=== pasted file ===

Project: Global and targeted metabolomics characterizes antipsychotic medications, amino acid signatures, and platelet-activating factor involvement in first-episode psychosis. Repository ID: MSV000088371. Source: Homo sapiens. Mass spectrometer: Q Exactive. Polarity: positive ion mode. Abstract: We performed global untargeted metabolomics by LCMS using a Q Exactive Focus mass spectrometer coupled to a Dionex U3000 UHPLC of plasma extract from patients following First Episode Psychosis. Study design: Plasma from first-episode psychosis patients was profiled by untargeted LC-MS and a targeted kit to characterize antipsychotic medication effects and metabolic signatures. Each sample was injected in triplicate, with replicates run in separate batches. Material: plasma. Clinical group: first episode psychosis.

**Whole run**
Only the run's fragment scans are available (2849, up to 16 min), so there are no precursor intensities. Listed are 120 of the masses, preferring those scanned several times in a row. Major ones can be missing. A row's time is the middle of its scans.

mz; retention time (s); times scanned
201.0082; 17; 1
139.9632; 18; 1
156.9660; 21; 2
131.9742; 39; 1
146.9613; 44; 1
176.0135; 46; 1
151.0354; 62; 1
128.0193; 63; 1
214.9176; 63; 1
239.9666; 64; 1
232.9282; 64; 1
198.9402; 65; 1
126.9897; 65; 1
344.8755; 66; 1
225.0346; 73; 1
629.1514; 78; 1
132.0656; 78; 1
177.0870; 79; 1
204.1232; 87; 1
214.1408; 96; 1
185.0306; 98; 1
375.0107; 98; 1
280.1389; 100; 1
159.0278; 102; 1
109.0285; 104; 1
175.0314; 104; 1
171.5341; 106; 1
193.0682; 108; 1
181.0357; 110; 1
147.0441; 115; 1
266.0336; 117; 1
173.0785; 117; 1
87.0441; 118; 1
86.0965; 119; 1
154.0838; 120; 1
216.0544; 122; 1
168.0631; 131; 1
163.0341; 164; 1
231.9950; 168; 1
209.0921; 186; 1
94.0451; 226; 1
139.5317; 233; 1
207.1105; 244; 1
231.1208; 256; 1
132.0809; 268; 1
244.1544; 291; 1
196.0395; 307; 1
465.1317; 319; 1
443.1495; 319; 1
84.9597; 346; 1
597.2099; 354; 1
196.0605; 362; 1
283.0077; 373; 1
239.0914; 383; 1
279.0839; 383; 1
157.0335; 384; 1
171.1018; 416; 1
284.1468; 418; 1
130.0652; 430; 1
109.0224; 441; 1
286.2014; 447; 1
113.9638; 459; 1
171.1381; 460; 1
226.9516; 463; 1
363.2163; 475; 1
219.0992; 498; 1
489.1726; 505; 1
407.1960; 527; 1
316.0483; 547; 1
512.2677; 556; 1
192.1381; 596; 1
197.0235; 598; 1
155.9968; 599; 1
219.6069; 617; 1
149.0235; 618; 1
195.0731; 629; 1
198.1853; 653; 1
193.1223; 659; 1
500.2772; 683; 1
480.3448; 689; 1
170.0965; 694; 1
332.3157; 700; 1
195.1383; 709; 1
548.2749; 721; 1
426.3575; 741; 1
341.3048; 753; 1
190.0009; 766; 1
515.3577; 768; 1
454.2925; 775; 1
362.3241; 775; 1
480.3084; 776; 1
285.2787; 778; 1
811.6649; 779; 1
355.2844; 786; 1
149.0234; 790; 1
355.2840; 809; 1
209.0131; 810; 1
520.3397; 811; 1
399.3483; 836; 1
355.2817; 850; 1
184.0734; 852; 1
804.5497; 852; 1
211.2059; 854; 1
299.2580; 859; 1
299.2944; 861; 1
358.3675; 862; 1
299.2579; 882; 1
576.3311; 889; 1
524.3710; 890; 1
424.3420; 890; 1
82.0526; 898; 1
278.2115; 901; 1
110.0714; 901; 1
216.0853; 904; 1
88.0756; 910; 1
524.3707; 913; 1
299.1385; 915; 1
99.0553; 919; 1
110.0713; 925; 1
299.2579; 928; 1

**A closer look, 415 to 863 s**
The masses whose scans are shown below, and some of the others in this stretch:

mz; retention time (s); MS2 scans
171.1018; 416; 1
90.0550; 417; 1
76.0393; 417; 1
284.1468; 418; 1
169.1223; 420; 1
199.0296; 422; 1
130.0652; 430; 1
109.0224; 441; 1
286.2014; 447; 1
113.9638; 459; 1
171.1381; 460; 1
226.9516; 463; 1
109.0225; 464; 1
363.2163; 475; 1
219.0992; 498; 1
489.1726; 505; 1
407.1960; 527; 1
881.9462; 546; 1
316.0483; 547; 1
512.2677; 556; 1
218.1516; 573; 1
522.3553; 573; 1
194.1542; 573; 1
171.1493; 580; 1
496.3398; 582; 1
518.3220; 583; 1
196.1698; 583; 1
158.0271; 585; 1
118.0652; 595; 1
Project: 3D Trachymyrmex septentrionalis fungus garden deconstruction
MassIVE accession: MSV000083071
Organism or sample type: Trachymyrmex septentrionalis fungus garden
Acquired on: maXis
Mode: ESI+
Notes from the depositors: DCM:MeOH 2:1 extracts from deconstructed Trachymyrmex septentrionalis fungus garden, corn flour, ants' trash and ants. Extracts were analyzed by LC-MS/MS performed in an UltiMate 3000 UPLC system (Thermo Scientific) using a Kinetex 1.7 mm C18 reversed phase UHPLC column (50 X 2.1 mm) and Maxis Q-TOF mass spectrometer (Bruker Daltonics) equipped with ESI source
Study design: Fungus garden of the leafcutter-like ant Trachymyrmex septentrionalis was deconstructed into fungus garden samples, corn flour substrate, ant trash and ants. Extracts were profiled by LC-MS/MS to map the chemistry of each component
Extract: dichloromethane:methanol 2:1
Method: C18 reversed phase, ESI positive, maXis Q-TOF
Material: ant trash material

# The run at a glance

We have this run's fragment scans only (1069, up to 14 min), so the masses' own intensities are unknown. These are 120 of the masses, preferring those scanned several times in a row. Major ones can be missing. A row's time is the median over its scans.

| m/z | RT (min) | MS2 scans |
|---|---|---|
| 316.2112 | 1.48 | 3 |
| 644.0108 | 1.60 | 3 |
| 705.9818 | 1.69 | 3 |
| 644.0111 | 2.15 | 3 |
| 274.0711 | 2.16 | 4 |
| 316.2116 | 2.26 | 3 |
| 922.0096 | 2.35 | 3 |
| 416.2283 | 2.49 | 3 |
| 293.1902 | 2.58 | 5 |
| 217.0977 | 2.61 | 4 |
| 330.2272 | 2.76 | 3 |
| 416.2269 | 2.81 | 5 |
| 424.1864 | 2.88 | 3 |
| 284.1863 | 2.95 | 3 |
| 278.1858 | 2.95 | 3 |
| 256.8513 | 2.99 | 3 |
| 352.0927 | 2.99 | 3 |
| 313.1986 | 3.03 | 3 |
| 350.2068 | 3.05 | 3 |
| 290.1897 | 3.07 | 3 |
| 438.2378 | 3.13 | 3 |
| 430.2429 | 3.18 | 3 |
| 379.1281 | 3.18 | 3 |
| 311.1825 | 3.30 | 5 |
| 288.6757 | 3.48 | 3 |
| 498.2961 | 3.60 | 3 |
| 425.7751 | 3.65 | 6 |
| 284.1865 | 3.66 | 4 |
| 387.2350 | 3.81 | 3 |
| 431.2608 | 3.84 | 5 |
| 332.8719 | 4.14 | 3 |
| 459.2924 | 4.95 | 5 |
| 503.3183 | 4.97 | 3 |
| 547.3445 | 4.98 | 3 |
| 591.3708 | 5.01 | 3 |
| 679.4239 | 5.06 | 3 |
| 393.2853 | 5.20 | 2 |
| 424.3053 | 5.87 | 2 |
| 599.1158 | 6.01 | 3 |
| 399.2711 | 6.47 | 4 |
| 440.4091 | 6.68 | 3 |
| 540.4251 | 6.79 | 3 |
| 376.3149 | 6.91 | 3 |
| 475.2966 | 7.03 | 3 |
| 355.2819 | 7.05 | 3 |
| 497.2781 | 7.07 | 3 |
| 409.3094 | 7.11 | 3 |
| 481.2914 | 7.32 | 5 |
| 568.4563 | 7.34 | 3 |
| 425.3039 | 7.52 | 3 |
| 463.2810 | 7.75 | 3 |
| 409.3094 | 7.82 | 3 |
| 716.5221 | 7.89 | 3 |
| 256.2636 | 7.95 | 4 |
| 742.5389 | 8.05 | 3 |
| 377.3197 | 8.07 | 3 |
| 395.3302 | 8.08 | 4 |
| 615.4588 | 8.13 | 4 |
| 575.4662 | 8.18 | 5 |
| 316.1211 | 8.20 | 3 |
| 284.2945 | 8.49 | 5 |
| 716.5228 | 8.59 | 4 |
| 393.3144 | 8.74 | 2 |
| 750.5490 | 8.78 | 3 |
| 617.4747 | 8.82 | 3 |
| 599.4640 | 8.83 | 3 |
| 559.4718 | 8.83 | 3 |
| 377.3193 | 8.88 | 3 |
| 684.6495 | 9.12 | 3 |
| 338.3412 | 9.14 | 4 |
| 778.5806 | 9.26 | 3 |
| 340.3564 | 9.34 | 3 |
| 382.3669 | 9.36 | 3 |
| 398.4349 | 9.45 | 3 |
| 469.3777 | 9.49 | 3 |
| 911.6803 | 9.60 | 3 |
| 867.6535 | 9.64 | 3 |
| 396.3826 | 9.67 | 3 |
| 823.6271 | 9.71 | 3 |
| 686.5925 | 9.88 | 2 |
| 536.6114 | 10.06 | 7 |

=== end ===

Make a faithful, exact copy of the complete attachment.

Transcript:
Project: Global and targeted metabolomics characterizes antipsychotic medications, amino acid signatures, and platelet-activating factor involvement in first-episode psychosis. Repository ID: MSV000088371. Source: Homo sapiens. Mass spectrometer: Q Exactive. Polarity: positive ion mode. Abstract: We performed global untargeted metabolomics by LCMS using a Q Exactive Focus mass spectrometer coupled to a Dionex U3000 UHPLC of plasma extract from patients following First Episode Psychosis. Study design: Plasma from first-episode psychosis patients was profiled by untargeted LC-MS and a targeted kit to characterize antipsychotic medication effects and metabolic signatures. Each sample was injected in triplicate, with replicates run in separate batches. Material: plasma. Clinical group: first episode psychosis.

**Whole run**
Only the run's fragment scans are available (2849, up to 16 min), so there are no precursor intensities. Listed are 120 of the masses, preferring those scanned several times in a row. Major ones can be missing. A row's time is the middle of its scans.

mz; retention time (s); times scanned
201.0082; 17; 1
139.9632; 18; 1
156.9660; 21; 2
131.9742; 39; 1
146.9613; 44; 1
176.0135; 46; 1
151.0354; 62; 1
128.0193; 63; 1
214.9176; 63; 1
239.9666; 64; 1
232.9282; 64; 1
198.9402; 65; 1
126.9897; 65; 1
344.8755; 66; 1
225.0346; 73; 1
629.1514; 78; 1
132.0656; 78; 1
177.0870; 79; 1
204.1232; 87; 1
214.1408; 96; 1
185.0306; 98; 1
375.0107; 98; 1
280.1389; 100; 1
159.0278; 102; 1
109.0285; 104; 1
175.0314; 104; 1
171.5341; 106; 1
193.0682; 108; 1
181.0357; 110; 1
147.0441; 115; 1
266.0336; 117; 1
173.0785; 117; 1
87.0441; 118; 1
86.0965; 119; 1
154.0838; 120; 1
216.0544; 122; 1
168.0631; 131; 1
163.0341; 164; 1
231.9950; 168; 1
209.0921; 186; 1
94.0451; 226; 1
139.5317; 233; 1
207.1105; 244; 1
231.1208; 256; 1
132.0809; 268; 1
244.1544; 291; 1
196.0395; 307; 1
465.1317; 319; 1
443.1495; 319; 1
84.9597; 346; 1
597.2099; 354; 1
196.0605; 362; 1
283.0077; 373; 1
239.0914; 383; 1
279.0839; 383; 1
157.0335; 384; 1
171.1018; 416; 1
284.1468; 418; 1
130.0652; 430; 1
109.0224; 441; 1
286.2014; 447; 1
113.9638; 459; 1
171.1381; 460; 1
226.9516; 463; 1
363.2163; 475; 1
219.0992; 498; 1
489.1726; 505; 1
407.1960; 527; 1
316.0483; 547; 1
512.2677; 556; 1
192.1381; 596; 1
197.0235; 598; 1
155.9968; 599; 1
219.6069; 617; 1
149.0235; 618; 1
195.0731; 629; 1
198.1853; 653; 1
193.1223; 659; 1
500.2772; 683; 1
480.3448; 689; 1
170.0965; 694; 1
332.3157; 700; 1
195.1383; 709; 1
548.2749; 721; 1
426.3575; 741; 1
341.3048; 753; 1
190.0009; 766; 1
515.3577; 768; 1
454.2925; 775; 1
362.3241; 775; 1
480.3084; 776; 1
285.2787; 778; 1
811.6649; 779; 1
355.2844; 786; 1
149.0234; 790; 1
355.2840; 809; 1
209.0131; 810; 1
520.3397; 811; 1
399.3483; 836; 1
355.2817; 850; 1
184.0734; 852; 1
804.5497; 852; 1
211.2059; 854; 1
299.2580; 859; 1
299.2944; 861; 1
358.3675; 862; 1
299.2579; 882; 1
576.3311; 889; 1
524.3710; 890; 1
424.3420; 890; 1
82.0526; 898; 1
278.2115; 901; 1
110.0714; 901; 1
216.0853; 904; 1
88.0756; 910; 1
524.3707; 913; 1
299.1385; 915; 1
99.0553; 919; 1
110.0713; 925; 1
299.2579; 928; 1

**A closer look, 415 to 863 s**
The masses whose scans are shown below, and some of the others in this stretch:

mz; retention time (s); MS2 scans
171.1018; 416; 1
90.0550; 417; 1
76.0393; 417; 1
284.1468; 418; 1
169.1223; 420; 1
199.0296; 422; 1
130.0652; 430; 1
109.0224; 441; 1
286.2014; 447; 1
113.9638; 459; 1
171.1381; 460; 1
226.9516; 463; 1
109.0225; 464; 1
363.2163; 475; 1
219.0992; 498; 1
489.1726; 505; 1
407.1960; 527; 1
881.9462; 546; 1
316.0483; 547; 1
512.2677; 556; 1
218.1516; 573; 1
522.3553; 573; 1
194.1542; 573; 1
171.1493; 580; 1
496.3398; 582; 1
518.3220; 583; 1
196.1698; 583; 1
158.0271; 585; 1
118.0652; 595; 1
Project: 3D Trachymyrmex septentrionalis fungus garden deconstruction
MassIVE accession: MSV000083071
Organism or sample type: Trachymyrmex septentrionalis fungus garden
Acquired on: maXis
Mode: ESI+
Notes from the depositors: DCM:MeOH 2:1 extracts from deconstructed Trachymyrmex septentrionalis fungus garden, corn flour, ants' trash and ants. Extracts were analyzed by LC-MS/MS performed in an UltiMate 3000 UPLC system (Thermo Scientific) using a Kinetex 1.7 mm C18 reversed phase UHPLC column (50 X 2.1 mm) and Maxis Q-TOF mass spectrometer (Bruker Daltonics) equipped with ESI source
Study design: Fungus garden of the leafcutter-like ant Trachymyrmex septentrionalis was deconstructed into fungus garden samples, corn flour substrate, ant trash and ants. Extracts were profiled by LC-MS/MS to map the chemistry of each component
Extract: dichloromethane:methanol 2:1
Method: C18 reversed phase, ESI positive, maXis Q-TOF
Material: ant trash material

# The run at a glance

We have this run's fragment scans only (1069, up to 14 min), so the masses' own intensities are unknown. These are 120 of the masses, preferring those scanned several times in a row. Major ones can be missing. A row's time is the median over its scans.

| m/z | RT (min) | MS2 scans |
|---|---|---|
| 316.2112 | 1.48 | 3 |
| 644.0108 | 1.60 | 3 |
| 705.9818 | 1.69 | 3 |
| 644.0111 | 2.15 | 3 |
| 274.0711 | 2.16 | 4 |
| 316.2116 | 2.26 | 3 |
| 922.0096 | 2.35 | 3 |
| 416.2283 | 2.49 | 3 |
| 293.1902 | 2.58 | 5 |
| 217.0977 | 2.61 | 4 |
| 330.2272 | 2.76 | 3 |
| 416.2269 | 2.81 | 5 |
| 424.1864 | 2.88 | 3 |
| 284.1863 | 2.95 | 3 |
| 278.1858 | 2.95 | 3 |
| 256.8513 | 2.99 | 3 |
| 352.0927 | 2.99 | 3 |
| 313.1986 | 3.03 | 3 |
| 350.2068 | 3.05 | 3 |
| 290.1897 | 3.07 | 3 |
| 438.2378 | 3.13 | 3 |
| 430.2429 | 3.18 | 3 |
| 379.1281 | 3.18 | 3 |
| 311.1825 | 3.30 | 5 |
| 288.6757 | 3.48 | 3 |
| 498.2961 | 3.60 | 3 |
| 425.7751 | 3.65 | 6 |
| 284.1865 | 3.66 | 4 |
| 387.2350 | 3.81 | 3 |
| 431.2608 | 3.84 | 5 |
| 332.8719 | 4.14 | 3 |
| 459.2924 | 4.95 | 5 |
| 503.3183 | 4.97 | 3 |
| 547.3445 | 4.98 | 3 |
| 591.3708 | 5.01 | 3 |
| 679.4239 | 5.06 | 3 |
| 393.2853 | 5.20 | 2 |
| 424.3053 | 5.87 | 2 |
| 599.1158 | 6.01 | 3 |
| 399.2711 | 6.47 | 4 |
| 440.4091 | 6.68 | 3 |
| 540.4251 | 6.79 | 3 |
| 376.3149 | 6.91 | 3 |
| 475.2966 | 7.03 | 3 |
| 355.2819 | 7.05 | 3 |
| 497.2781 | 7.07 | 3 |
| 409.3094 | 7.11 | 3 |
| 481.2914 | 7.32 | 5 |
| 568.4563 | 7.34 | 3 |
| 425.3039 | 7.52 | 3 |
| 463.2810 | 7.75 | 3 |
| 409.3094 | 7.82 | 3 |
| 716.5221 | 7.89 | 3 |
| 256.2636 | 7.95 | 4 |
| 742.5389 | 8.05 | 3 |
| 377.3197 | 8.07 | 3 |
| 395.3302 | 8.08 | 4 |
| 615.4588 | 8.13 | 4 |
| 575.4662 | 8.18 | 5 |
| 316.1211 | 8.20 | 3 |
| 284.2945 | 8.49 | 5 |
| 716.5228 | 8.59 | 4 |
| 393.3144 | 8.74 | 2 |
| 750.5490 | 8.78 | 3 |
| 617.4747 | 8.82 | 3 |
| 599.4640 | 8.83 | 3 |
| 559.4718 | 8.83 | 3 |
| 377.3193 | 8.88 | 3 |
| 684.6495 | 9.12 | 3 |
| 338.3412 | 9.14 | 4 |
| 778.5806 | 9.26 | 3 |
| 340.3564 | 9.34 | 3 |
| 382.3669 | 9.36 | 3 |
| 398.4349 | 9.45 | 3 |
| 469.3777 | 9.49 | 3 |
| 911.6803 | 9.60 | 3 |
| 867.6535 | 9.64 | 3 |
| 396.3826 | 9.67 | 3 |
| 823.6271 | 9.71 | 3 |
| 686.5925 | 9.88 | 2 |
| 536.6114 | 10.06 | 7 |